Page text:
Sean Miller's Arizona Wildcats are an intriguing college basketball team.
At times, they have played like world beaters, knocking off an impressive list of ranked (or nearly-ranked) teams including Florida, Miami (Fl.), San Diego State and Colorado.
But now that Arizona (16-2; 4-2) is in the thick of their Pac-12 schedule, the Cats' swagger and steadiness seems to be currently unpredictable.
Last Saturday, U of A went into cross-state rival Arizona State's arena and handily took care of business, 71-54.
Yet on Thursday night, Arizona looked out of sync on both ends of the court, from the opening tip to the final buzzer, as the UCLA Bruins came into the McKale Center and beat the Wildcats 84-73.
Defensive assignments that were soundly carried out in the first two months of the season are now inconsistently accomplished, and the offensive flow that previously helped Arizona either build leads or come from behind was nowhere to be found against the Bruins.
So the question is: has Arizona peaked too early this season?
Is the current wavering condition that the team finds themselves in a temporary haze or the beginning of a downward slide?
You might be thinking, "How can you even suggest that a team is already peaking? It's too early for a team to be peaking."
Yes, there is a lot of basketball left to play in 2012-13, and the season is barely half over. And yes, Arizona has two-thirds of their Pac 12 schedule still left to play.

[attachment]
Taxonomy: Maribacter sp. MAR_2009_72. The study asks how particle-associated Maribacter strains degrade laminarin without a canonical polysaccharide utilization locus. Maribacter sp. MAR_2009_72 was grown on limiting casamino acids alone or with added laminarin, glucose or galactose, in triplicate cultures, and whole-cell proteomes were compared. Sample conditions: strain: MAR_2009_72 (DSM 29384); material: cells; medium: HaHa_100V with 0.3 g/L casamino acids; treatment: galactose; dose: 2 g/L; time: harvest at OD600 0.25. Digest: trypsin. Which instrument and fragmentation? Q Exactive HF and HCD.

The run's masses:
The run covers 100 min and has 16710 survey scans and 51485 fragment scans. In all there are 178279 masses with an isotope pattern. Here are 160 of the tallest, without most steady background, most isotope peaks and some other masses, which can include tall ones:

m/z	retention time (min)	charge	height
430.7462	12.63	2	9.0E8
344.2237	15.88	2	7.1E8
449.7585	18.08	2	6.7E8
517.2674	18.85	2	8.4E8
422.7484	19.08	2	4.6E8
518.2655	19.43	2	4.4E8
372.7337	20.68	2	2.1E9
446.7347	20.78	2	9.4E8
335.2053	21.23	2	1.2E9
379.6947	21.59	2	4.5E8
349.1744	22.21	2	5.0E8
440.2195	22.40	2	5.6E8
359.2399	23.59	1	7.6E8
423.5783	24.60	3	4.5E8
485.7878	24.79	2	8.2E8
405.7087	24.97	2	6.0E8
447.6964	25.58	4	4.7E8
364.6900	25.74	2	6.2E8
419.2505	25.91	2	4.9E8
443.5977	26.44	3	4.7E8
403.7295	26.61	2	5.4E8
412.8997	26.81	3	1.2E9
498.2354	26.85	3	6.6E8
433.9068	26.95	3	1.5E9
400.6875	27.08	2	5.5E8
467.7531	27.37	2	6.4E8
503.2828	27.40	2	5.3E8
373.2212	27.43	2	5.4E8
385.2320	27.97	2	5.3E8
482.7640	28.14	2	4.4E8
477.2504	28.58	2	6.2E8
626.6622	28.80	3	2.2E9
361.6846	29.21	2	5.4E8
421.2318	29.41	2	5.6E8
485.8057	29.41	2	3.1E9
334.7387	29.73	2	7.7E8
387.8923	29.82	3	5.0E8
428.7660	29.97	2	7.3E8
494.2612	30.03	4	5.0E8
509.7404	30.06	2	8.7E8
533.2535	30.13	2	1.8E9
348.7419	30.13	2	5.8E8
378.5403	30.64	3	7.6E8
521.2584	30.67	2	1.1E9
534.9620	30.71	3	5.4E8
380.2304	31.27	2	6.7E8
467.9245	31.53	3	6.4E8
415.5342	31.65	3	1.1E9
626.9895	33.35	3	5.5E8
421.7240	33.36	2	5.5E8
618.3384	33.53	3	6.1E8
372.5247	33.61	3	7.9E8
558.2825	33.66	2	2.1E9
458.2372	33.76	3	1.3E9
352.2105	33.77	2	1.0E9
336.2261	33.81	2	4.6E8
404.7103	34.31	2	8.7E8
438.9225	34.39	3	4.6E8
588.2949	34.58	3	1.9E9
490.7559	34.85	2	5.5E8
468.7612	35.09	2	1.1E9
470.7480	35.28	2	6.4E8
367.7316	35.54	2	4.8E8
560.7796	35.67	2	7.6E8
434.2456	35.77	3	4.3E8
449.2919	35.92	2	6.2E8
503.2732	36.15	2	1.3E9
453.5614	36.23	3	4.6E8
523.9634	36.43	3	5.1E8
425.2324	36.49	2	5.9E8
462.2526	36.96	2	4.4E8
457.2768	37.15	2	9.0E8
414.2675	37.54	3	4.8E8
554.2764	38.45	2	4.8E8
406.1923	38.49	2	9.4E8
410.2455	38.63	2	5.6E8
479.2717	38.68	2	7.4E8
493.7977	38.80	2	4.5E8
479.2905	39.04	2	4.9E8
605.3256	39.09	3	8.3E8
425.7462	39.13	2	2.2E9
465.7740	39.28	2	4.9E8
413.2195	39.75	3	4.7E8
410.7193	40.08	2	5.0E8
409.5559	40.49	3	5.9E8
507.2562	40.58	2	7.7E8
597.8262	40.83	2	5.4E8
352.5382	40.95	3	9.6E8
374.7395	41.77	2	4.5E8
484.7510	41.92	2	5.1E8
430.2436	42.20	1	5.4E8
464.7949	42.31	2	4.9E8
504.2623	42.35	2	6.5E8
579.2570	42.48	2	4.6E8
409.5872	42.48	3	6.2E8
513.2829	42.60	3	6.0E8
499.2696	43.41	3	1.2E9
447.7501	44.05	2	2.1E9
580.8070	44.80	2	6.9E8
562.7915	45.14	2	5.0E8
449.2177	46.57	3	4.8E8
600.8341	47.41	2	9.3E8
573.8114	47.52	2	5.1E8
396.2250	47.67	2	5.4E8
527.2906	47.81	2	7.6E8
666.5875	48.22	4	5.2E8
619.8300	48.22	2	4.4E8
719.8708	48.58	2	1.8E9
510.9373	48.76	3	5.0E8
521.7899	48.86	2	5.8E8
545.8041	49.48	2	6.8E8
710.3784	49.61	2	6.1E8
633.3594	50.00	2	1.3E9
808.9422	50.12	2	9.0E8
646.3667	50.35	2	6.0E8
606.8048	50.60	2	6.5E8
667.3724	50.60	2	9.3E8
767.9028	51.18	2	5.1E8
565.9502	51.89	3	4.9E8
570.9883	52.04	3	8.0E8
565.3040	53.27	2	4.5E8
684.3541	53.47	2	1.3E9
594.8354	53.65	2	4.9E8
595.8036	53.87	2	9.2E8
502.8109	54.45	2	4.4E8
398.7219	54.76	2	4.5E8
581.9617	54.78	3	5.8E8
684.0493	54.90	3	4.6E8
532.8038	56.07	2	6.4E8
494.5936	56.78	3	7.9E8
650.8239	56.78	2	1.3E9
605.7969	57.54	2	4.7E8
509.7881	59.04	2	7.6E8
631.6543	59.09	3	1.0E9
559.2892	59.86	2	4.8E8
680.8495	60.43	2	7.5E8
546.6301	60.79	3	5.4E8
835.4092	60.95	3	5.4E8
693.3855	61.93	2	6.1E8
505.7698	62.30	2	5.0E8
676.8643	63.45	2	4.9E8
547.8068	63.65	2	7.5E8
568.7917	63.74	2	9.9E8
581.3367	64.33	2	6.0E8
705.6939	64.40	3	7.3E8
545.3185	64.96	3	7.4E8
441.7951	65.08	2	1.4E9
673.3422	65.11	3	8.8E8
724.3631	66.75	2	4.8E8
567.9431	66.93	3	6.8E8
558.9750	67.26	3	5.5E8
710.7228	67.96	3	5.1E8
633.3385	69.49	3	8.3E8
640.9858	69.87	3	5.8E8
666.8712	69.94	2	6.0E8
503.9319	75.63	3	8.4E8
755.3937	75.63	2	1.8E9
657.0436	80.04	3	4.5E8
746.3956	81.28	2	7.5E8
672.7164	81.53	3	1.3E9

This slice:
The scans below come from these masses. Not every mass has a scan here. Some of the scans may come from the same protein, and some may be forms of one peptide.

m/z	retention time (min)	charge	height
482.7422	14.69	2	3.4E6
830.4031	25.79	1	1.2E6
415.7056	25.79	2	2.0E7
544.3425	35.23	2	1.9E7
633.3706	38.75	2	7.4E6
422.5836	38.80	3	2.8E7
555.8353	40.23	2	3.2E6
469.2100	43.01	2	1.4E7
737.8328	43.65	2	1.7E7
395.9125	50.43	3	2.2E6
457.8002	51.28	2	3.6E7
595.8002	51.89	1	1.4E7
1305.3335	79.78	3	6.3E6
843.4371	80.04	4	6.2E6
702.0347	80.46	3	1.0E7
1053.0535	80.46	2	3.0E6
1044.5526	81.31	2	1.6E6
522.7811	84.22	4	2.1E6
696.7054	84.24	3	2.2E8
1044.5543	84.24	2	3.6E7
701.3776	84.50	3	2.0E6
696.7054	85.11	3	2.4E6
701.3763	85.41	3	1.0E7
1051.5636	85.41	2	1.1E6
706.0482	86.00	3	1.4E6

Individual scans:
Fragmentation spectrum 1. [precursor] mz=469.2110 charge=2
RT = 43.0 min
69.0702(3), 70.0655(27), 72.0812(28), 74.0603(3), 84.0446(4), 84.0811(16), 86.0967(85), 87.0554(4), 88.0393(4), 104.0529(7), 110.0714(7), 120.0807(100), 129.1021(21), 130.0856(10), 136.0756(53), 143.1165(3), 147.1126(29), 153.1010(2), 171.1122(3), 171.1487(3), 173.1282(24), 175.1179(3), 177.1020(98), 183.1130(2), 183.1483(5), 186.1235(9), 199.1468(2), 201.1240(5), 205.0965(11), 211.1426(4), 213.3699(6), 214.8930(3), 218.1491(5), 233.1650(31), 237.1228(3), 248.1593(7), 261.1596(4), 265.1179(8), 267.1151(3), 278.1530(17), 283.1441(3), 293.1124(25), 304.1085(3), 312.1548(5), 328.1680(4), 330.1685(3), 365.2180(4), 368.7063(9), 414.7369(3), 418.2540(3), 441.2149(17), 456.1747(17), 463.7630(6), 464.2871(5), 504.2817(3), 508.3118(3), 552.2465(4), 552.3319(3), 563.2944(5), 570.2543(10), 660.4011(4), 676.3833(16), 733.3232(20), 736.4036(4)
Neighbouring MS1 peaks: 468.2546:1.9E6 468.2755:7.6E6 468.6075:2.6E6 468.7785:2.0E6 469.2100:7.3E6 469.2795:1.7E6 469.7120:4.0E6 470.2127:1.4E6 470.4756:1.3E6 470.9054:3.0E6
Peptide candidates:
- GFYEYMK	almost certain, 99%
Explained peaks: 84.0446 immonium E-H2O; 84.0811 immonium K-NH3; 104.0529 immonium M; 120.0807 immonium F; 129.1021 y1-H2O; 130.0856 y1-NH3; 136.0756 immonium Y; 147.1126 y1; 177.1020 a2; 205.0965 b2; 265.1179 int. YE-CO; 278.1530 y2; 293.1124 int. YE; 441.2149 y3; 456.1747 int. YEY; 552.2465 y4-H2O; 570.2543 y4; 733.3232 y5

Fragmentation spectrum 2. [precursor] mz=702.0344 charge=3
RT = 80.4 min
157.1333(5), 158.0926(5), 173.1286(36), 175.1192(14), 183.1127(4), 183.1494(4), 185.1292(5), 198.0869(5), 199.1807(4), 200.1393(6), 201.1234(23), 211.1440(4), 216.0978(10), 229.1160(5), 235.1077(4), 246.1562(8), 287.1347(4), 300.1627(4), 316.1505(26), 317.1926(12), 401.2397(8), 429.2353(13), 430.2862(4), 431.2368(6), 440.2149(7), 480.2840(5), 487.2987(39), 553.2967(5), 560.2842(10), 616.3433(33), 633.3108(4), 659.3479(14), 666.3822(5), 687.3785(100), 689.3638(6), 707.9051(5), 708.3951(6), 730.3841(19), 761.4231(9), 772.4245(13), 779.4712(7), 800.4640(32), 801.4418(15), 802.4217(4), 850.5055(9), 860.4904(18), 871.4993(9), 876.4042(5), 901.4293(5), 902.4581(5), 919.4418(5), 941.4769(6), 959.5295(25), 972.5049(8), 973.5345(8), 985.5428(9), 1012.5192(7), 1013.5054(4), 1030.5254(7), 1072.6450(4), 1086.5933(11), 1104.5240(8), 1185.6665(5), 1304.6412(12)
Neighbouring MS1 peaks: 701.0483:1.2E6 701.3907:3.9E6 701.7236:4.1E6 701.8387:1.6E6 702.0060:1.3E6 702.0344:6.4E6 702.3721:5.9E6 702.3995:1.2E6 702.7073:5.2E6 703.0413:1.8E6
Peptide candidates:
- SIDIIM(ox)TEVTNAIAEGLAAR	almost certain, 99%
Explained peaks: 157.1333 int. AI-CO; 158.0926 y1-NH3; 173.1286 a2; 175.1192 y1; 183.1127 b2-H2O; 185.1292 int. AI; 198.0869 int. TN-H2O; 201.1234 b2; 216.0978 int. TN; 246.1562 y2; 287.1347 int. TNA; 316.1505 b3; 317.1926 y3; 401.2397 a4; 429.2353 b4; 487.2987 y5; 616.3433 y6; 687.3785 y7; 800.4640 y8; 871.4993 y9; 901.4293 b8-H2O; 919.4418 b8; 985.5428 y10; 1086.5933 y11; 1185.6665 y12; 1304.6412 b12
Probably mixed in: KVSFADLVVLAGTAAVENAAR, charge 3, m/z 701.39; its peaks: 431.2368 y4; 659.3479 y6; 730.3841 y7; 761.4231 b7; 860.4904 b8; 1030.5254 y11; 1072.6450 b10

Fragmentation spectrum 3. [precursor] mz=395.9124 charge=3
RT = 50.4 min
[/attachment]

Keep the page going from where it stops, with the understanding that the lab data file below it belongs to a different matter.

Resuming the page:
But it's almost impossible to plan and manage when a team will hit it's stride in any given season. And it's also almost impossible to keep a team that has peaked at that level for any significant time frame.
Arizona, like many college basketball programs, took a summer trip. The Wildcats went to the Bahamas in August. In order to prepare for the games, the NCAA granted U of A extra practices, as is standard for teams going overseas. Even before the official preseason workouts had started, the team was already blending the talents of the returning players and the host of newcomers.
This sounds like a good thing, and it was.
The problem could be that they jelled so well, so early, but are now hitting a mid-season decline after playing exceptionally in December and early January.
Not every first-year collegiate player experiences this, but so many freshman players who have been productive in the first 2-3 months of the year can suddenly become unproductive, seemingly out of nowhere.
In the last two games, the trio has combined for a total of 21 points. Tarczewski, a 7-foot center, has only managed five points and nine rebounds in these two important contests.
In some ways, it may be "good" to be peaking this early (if that's what is happening).
That way, maybe Arizona could hit a bump in the road now, but be back to full-speed when the Pac-12 Tournament and NCAA Tournament open up in mid March.
Wondering if Arizona has peaked too soon doesn't mean that they will experience a total collapse. It just means that, if they have topped out already, they will not come close to realizing the projections that have been made about them winning the conference and making a deep run in the NCAA Tournament.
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